The three-day strike kicked off on Wednesday, with organisers threatening further action if a deal cannot be reached.
The University and College Union (UCU) warned more than a million students and 58 institutions would be affected by the action.
Picket lines were expected at campuses across the country, as well as other forms of industrial action – including staff strictly working to contract and refusing to carry out any additional duties.
On the first day of the strike, students also stood outside the head offices to Universities UK (UUK), holding banners saying “free and liberated education” and “UniNot4Profit”.
At the University of Manchester, students have also occupied a building in solidarity with staff on strike.
The UCU said it launched strike action after university bosses refused to withdraw pension cuts and to address falling pay, as well as “worsening” work conditions.
The union has suggested staff pay has dropped by around a fifth after 12 years of below inflation pay offers. It also accused universities of refusing to engage in action plans to address “widespread casualisation” and “excessive workloads”.
Jo Grady, the UCU general secretary, said: “It is deeply regrettable that staff have been forced into taking industrial action again, but sadly university bosses have shown little interest in negotiating in good faith and addressing the serious concerns of staff over falling pay, massive pension cuts, equality pay gaps and the rampant use of insecure contracts.”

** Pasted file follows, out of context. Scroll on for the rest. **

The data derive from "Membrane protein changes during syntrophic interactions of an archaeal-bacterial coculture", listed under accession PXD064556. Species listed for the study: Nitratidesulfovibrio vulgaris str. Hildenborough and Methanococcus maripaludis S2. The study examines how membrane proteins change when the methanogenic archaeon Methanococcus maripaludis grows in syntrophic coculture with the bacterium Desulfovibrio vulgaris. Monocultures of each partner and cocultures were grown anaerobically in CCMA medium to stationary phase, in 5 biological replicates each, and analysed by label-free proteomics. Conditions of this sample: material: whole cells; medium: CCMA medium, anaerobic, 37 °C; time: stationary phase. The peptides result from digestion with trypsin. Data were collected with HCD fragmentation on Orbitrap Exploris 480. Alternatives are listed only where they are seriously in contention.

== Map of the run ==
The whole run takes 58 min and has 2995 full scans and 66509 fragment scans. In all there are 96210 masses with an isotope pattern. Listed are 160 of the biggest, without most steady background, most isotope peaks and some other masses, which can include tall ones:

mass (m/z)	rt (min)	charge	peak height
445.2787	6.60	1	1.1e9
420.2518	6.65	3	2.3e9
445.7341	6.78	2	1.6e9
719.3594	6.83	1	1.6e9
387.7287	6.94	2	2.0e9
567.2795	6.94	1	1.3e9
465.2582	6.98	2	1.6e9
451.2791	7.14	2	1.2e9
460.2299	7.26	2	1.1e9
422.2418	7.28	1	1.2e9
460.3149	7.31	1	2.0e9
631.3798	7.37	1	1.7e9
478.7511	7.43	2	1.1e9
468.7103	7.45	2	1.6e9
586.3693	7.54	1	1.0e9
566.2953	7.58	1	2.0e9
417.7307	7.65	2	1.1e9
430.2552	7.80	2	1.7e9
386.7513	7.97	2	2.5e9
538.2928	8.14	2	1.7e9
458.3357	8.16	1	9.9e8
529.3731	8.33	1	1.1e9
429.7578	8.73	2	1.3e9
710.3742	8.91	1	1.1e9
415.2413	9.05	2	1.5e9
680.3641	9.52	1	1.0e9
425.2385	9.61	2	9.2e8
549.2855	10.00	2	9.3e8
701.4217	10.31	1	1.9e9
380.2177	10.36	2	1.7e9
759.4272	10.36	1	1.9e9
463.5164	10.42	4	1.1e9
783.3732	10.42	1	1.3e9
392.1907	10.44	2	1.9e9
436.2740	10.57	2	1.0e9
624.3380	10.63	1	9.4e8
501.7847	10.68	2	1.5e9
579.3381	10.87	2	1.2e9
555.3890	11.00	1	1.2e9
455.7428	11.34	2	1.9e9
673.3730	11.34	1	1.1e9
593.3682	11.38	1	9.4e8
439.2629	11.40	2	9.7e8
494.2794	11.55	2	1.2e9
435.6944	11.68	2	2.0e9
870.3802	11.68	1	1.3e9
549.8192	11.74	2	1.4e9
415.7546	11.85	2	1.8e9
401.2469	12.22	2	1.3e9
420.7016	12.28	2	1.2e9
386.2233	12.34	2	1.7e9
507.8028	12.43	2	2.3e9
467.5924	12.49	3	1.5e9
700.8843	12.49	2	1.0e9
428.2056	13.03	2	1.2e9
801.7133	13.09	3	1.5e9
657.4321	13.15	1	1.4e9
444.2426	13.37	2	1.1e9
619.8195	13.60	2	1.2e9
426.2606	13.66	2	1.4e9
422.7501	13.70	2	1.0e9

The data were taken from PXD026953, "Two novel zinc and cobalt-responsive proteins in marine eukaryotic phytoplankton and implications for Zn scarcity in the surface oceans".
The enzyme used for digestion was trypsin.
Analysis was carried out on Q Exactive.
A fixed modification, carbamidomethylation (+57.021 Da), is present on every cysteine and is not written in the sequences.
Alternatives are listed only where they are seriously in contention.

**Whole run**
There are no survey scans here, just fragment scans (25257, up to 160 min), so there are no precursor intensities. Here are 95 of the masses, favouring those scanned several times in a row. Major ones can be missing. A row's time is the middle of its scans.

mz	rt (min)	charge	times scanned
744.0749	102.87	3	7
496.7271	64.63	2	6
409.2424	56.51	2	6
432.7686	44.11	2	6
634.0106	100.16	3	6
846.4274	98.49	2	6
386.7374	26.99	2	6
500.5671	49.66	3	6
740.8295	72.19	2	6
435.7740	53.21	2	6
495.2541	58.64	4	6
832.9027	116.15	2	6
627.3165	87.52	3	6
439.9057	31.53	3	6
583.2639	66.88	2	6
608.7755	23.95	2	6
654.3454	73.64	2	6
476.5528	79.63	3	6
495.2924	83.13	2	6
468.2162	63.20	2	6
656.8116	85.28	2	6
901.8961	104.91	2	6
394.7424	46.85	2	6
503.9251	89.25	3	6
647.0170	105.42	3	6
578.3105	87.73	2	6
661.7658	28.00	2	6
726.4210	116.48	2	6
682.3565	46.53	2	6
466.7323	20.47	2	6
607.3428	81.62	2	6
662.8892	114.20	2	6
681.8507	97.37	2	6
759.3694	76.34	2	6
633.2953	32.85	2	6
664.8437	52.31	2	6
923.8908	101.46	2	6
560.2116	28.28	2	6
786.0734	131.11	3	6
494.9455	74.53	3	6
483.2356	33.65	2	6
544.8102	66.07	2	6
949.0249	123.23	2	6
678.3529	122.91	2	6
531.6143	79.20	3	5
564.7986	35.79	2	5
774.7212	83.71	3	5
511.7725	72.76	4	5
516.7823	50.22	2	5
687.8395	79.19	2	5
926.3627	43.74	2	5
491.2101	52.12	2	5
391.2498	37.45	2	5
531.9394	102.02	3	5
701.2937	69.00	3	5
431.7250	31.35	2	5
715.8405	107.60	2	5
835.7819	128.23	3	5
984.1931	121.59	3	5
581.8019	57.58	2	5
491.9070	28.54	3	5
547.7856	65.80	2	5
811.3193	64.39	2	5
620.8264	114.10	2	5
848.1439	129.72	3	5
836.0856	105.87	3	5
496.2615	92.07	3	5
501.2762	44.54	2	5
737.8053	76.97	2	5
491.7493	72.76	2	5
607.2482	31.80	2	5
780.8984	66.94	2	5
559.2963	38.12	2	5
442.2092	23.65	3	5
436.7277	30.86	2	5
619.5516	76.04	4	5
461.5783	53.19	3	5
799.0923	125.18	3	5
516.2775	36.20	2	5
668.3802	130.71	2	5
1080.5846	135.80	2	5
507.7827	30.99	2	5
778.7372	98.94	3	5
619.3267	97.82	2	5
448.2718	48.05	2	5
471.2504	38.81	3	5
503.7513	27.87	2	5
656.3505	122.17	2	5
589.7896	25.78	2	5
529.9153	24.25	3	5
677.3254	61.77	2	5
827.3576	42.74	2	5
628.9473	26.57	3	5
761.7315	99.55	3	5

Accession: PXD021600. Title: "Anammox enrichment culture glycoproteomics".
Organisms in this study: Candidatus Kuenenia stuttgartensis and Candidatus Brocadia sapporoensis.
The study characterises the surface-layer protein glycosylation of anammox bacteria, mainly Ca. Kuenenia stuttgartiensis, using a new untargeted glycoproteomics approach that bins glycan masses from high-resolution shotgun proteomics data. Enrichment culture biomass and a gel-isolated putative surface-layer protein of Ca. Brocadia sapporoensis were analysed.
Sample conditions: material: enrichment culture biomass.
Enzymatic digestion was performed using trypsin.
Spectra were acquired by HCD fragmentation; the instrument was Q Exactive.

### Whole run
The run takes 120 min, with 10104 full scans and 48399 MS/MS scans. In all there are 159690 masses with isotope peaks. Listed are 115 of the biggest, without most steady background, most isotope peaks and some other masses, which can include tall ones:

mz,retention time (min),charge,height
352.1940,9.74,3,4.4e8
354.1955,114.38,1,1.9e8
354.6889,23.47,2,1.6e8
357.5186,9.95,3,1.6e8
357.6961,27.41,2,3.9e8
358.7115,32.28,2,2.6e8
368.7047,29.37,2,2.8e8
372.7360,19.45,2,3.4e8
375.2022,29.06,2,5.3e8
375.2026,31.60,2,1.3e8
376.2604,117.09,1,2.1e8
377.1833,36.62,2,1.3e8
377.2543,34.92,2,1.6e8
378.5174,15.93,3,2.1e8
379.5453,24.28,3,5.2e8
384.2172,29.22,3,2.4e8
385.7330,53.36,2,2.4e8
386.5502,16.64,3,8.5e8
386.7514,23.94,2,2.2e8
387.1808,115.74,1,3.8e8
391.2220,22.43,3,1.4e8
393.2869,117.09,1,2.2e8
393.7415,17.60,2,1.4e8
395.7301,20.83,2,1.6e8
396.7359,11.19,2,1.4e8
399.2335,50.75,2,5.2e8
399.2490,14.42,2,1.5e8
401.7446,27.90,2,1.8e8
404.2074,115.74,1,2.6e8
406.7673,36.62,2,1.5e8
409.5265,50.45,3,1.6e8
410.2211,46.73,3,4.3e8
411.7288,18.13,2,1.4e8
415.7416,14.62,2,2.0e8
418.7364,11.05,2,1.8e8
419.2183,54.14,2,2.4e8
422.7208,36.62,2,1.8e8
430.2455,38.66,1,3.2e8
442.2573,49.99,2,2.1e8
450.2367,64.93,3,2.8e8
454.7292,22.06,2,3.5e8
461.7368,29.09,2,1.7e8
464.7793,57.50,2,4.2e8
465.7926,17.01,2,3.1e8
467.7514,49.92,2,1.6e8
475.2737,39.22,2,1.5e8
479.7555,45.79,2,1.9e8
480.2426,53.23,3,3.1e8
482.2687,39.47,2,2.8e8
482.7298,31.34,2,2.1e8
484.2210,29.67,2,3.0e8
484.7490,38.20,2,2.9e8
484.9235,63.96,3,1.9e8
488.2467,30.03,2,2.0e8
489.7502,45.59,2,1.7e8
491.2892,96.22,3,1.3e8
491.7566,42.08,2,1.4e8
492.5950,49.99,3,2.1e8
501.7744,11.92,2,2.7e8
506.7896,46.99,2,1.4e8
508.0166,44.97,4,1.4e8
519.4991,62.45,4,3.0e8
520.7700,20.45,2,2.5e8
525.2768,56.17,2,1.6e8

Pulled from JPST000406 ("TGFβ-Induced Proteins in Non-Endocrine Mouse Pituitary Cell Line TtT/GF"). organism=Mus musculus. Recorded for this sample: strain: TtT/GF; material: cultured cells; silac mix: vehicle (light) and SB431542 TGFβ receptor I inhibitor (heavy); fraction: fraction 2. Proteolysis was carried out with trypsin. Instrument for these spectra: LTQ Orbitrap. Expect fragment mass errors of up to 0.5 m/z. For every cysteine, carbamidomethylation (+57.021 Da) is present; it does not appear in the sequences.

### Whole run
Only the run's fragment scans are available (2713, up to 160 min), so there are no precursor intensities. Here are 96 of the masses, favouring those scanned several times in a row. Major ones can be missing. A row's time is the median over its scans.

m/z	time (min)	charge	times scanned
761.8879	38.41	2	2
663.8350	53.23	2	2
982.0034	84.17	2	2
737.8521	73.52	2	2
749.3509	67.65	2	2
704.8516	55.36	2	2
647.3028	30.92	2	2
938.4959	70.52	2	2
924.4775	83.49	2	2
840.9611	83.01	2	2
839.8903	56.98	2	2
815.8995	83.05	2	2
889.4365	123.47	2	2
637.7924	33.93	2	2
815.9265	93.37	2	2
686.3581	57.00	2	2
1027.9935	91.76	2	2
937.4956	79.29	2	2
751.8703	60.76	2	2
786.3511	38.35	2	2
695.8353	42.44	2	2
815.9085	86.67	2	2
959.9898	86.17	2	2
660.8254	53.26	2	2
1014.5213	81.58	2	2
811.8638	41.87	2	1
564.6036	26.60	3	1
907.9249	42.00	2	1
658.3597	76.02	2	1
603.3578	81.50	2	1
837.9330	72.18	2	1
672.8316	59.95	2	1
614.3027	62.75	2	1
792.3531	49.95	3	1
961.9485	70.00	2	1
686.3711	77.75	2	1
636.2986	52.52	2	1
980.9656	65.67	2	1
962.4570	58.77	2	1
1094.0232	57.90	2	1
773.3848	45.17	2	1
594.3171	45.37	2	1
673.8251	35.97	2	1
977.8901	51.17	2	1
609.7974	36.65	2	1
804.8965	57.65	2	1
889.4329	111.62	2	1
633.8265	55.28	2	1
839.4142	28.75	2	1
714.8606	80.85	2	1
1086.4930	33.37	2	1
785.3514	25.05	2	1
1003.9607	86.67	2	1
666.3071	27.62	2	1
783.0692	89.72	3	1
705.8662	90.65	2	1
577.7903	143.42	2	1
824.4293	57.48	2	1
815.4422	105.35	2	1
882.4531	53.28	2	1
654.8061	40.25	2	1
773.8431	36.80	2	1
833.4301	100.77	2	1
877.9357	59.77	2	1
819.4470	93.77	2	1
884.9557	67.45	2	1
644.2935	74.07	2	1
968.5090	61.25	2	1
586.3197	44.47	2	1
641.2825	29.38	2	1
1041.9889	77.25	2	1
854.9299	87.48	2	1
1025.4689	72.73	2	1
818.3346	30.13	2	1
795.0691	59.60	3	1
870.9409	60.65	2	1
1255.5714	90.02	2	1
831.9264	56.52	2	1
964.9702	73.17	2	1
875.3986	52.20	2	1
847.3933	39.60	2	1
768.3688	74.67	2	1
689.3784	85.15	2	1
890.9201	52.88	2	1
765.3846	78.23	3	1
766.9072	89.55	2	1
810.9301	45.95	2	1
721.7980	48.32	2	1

She said staff were asking “for the bare minimum in a sector awash with money”.
The union boss added: “Sadly, the only time vice chancellors seem to listen is when staff take action, and those leading our universities should not underestimate their determination to change this sector for the better.”
The union is demanding that cuts to the pensions scheme are revoked and members are offered a £2,500 pay increase, as well as action to tackle “unmanageable workloads” and “insecure contracts”.
UUK – which represents more than 100 universities – said the industrial action over pensions was “deeply frustrating”.
“Despite a great deal of constructive work between employers, the USS Trustee and UCU, a small minority of staff seem determined to strike in protest at economic conditions they do not like, and a regulatory regime that universities are powerless to change,” the organisation said.
Nicola Dandridge from the Office for Students (OfS) said England’s higher education regulator was “extremely concerned” over the potential impact of the strike on students.
“Students have endured an exceptionally difficult time,” the OfS chief executive said. “It cannot be right that they face further disruption, and we would urge the employers and trade unions to work quickly so that any industrial dispute does not materially affect students. “
She added: “Universities are subject to consumer protection law, and they should consider how they will make up for any disruption caused by industrial action. This might include rescheduling any teaching which is missed, delivering course topics in a different way or considering whether partial refunds of tuition fees are appropriate.”
UUK said universities were “well-prepared to mitigate the impact of any industrial action” for students, which could include replacement teaching and resources.